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    Worse in terms of how much scaling they get from the shrink. EiB doesn't shrink very well at all. At 45nm, IBM was discussing what they could do with Cell at the 32nm shrink to make it not worthless to shrink it, one suggestion was double the local memory pools to 512k, which would increase performance in local-memory heavy tasks by 60% or more. However, this doesn't apply to PS3s Cell, as it has to stay at the defined performance and spec, which leaves them with all the problems IBM was trying to fix by changing the hardware on Cell, which, at least IBM thought at the time, made it pretty useless to shrink it.

    Edit: To elaborate on the first part, here is a excellent article from Real World Tech: http://realworldtech.com/page.cfm?ArticleID=RWT022508002434&p=3

    Die size has only gone down by half in shrinks that should have reduced it by 4x, theoretically. Thats half as good as expected normal scaling.
     
    #24 Ninjaprime, May 7, 2012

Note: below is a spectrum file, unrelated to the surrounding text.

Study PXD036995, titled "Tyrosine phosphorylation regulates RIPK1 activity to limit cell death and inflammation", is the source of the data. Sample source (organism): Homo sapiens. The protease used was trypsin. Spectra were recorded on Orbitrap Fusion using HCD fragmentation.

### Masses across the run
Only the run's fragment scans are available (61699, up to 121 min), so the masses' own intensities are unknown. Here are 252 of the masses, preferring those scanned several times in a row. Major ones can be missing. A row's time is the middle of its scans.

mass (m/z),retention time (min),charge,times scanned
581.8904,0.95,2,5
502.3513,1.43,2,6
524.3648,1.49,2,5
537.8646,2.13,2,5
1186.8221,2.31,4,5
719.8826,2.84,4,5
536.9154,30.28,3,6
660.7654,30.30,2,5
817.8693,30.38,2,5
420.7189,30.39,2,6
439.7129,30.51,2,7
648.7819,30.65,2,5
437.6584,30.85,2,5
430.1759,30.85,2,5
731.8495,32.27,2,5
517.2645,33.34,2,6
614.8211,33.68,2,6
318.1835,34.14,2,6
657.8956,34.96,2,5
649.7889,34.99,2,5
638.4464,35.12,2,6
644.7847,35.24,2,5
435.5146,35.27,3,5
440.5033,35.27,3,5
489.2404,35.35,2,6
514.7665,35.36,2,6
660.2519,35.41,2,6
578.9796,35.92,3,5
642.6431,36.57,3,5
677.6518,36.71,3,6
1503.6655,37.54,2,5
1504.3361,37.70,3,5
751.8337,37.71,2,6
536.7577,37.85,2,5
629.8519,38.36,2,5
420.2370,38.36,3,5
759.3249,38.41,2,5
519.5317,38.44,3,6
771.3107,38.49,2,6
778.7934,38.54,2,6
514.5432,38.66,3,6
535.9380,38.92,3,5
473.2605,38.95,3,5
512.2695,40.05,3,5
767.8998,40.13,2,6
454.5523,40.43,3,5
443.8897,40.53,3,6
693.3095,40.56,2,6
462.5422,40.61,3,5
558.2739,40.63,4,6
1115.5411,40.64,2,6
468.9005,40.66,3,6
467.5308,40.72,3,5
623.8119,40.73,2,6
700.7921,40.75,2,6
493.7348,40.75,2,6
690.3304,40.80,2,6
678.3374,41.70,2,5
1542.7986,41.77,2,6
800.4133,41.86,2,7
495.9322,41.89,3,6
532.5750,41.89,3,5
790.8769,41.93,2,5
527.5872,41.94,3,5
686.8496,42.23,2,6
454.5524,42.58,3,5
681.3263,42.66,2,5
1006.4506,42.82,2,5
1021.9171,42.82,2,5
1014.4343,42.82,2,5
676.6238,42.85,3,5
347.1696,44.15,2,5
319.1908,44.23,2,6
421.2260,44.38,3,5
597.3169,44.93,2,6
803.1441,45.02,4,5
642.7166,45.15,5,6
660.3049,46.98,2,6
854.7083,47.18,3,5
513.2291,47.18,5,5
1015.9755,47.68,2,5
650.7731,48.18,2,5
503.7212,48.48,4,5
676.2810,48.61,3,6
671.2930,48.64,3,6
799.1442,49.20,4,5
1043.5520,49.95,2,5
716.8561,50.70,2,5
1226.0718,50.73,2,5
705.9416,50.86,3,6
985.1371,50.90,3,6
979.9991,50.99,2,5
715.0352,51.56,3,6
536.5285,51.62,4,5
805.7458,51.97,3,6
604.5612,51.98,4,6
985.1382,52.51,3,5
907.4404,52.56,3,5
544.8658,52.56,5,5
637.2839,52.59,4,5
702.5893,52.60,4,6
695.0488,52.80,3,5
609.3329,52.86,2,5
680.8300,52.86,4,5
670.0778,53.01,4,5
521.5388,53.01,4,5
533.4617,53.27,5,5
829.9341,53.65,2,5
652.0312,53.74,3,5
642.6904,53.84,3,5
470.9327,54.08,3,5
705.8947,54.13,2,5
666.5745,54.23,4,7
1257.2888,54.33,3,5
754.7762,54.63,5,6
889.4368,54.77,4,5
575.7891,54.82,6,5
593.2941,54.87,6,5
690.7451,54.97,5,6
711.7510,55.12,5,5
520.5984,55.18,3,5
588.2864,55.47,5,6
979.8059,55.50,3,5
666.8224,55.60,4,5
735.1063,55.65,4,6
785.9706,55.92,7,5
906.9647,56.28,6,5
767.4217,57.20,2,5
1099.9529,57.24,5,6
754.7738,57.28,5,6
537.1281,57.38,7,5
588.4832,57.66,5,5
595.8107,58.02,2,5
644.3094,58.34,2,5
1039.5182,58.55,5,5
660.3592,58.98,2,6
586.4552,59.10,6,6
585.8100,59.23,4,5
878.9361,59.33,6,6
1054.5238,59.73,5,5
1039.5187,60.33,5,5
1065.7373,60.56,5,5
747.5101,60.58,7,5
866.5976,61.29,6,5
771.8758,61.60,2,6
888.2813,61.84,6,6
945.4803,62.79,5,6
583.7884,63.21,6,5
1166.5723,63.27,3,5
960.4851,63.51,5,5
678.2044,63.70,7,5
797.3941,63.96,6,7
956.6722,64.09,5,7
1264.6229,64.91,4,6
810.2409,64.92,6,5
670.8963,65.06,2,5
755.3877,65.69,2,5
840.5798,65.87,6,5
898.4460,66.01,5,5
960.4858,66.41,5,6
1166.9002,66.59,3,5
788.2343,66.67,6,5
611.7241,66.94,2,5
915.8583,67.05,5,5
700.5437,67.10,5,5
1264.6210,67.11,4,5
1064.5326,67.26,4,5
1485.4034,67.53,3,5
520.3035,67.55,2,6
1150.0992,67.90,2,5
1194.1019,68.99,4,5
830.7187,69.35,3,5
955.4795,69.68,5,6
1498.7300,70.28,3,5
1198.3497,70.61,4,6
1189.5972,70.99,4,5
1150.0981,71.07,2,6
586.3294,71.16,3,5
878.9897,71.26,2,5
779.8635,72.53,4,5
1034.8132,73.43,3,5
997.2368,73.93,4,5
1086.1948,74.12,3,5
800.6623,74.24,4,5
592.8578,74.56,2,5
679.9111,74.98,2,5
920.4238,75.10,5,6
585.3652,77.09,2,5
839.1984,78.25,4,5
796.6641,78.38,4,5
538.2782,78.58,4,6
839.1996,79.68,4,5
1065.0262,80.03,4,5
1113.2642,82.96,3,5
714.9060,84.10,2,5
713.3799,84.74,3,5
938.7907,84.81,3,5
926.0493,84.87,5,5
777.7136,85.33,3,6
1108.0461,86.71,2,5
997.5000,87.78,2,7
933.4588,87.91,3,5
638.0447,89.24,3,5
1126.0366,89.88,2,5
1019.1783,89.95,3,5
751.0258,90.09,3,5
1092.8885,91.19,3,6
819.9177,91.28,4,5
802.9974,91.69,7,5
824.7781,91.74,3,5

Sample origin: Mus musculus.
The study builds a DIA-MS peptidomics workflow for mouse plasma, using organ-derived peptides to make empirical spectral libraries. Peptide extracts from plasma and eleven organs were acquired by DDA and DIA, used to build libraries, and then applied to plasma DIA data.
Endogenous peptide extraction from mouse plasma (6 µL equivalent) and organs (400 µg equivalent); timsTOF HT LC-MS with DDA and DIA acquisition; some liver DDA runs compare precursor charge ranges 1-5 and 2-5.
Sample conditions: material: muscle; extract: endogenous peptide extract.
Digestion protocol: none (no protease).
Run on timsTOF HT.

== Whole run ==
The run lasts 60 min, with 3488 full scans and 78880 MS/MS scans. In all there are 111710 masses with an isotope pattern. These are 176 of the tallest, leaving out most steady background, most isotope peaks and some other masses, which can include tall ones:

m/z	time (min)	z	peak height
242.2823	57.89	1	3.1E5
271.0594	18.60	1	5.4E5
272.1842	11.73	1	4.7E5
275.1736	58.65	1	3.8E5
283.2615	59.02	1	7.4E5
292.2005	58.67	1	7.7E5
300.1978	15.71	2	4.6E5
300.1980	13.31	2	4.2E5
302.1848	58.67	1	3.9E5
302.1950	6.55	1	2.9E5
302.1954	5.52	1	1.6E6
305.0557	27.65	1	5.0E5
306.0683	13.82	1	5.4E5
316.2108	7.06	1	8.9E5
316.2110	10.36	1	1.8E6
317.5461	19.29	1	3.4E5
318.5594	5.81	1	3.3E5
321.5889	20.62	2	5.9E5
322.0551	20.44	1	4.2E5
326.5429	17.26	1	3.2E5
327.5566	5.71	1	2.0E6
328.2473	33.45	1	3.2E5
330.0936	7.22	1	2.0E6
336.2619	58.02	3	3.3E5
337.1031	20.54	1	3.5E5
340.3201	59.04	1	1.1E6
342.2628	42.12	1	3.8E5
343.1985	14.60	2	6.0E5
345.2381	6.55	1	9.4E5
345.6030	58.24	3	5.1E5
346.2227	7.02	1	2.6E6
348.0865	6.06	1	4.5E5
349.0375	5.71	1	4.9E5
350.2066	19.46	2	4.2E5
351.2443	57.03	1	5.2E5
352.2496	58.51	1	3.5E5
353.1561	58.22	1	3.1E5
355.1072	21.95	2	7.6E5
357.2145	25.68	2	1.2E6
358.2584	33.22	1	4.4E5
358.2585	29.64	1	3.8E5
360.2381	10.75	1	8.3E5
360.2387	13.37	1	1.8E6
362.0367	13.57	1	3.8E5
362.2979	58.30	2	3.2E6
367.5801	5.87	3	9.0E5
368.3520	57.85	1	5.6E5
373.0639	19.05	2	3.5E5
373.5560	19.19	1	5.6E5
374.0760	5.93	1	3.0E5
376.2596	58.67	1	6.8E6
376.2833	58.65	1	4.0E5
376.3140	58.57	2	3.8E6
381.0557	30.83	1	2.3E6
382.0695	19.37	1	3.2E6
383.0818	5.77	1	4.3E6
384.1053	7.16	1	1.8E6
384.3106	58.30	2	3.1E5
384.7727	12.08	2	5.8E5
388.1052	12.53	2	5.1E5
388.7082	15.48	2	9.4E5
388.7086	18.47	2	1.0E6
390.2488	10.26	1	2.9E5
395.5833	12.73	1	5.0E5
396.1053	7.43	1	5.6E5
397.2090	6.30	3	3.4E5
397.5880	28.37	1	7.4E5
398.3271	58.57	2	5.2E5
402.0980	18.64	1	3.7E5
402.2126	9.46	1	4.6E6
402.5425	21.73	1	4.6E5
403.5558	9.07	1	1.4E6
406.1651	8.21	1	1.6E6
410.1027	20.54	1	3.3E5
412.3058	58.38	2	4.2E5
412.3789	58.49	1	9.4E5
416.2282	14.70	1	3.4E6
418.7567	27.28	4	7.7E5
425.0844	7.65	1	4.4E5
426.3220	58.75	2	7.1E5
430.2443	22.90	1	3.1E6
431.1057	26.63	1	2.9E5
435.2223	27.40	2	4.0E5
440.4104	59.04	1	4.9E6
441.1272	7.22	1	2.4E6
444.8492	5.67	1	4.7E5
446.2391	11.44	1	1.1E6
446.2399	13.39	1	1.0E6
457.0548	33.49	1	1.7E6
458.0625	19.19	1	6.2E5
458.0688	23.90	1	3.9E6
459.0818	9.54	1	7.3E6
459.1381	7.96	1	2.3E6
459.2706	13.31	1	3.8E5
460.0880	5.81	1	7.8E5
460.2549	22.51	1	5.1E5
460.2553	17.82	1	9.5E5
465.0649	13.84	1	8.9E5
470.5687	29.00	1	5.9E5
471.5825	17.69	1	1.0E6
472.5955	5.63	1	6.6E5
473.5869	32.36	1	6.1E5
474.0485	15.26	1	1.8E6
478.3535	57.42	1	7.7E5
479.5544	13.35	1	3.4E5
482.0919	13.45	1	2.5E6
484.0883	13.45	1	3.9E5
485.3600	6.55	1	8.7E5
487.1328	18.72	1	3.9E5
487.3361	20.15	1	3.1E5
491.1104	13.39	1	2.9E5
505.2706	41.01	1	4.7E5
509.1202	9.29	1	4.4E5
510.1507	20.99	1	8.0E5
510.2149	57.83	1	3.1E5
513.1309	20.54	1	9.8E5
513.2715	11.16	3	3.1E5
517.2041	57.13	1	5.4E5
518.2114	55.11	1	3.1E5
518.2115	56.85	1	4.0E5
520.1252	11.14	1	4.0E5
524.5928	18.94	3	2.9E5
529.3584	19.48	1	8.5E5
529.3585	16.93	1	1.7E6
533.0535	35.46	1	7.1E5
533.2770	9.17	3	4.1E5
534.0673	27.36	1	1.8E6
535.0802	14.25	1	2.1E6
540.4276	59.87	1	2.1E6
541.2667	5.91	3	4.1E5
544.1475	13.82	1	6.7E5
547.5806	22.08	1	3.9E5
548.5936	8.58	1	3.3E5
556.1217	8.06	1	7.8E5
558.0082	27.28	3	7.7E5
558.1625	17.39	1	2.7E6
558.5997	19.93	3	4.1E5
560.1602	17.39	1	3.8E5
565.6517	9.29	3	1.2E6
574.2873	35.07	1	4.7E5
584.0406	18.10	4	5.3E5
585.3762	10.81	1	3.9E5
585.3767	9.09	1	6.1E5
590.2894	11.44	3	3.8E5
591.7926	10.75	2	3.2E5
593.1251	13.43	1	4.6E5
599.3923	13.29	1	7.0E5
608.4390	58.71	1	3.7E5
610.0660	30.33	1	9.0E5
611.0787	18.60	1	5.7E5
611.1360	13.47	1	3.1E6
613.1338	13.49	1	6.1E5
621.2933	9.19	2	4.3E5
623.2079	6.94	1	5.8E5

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  5. Grall

    Grall Invisible Member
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    Stop calling it PSX. Not even the original Playstation was called PSX; that was its pre-release development code-name (or so gaming press rumors say anyway.)

    No playstation EVER has been called PSX.
     
    #25 Grall, May 7, 2012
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  6. AzBat

    AzBat Agent of the Bat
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  7. I.S.T.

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    *knew that was coming*
     
  8. Squilliam

    Squilliam Beyond3d isn't defined yet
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    zzzzzzzzzzzzzzzzz
     
  9. The Seventh Taylor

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    Based on all that's written on page 1 of this thread I'm left wondering:

    If a die merger for Cell and RSX is this hard to realize (because of increasing cost, diminishing returns, lay-out difficulties, node & process differences, ownership of the IP, use of different foundries), would combining them in a single package as a SiP be a reasonable and feasible alternative?

    It would eliminate the need for them to be on the same node and the same process while I suppose it could still give substantial savings in PCB real estate, and consequently at set level (more compact cabinet, less powerful power supply, perhaps no more need for a fan)?
     
  10. The Seventh Taylor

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  11. The Seventh Taylor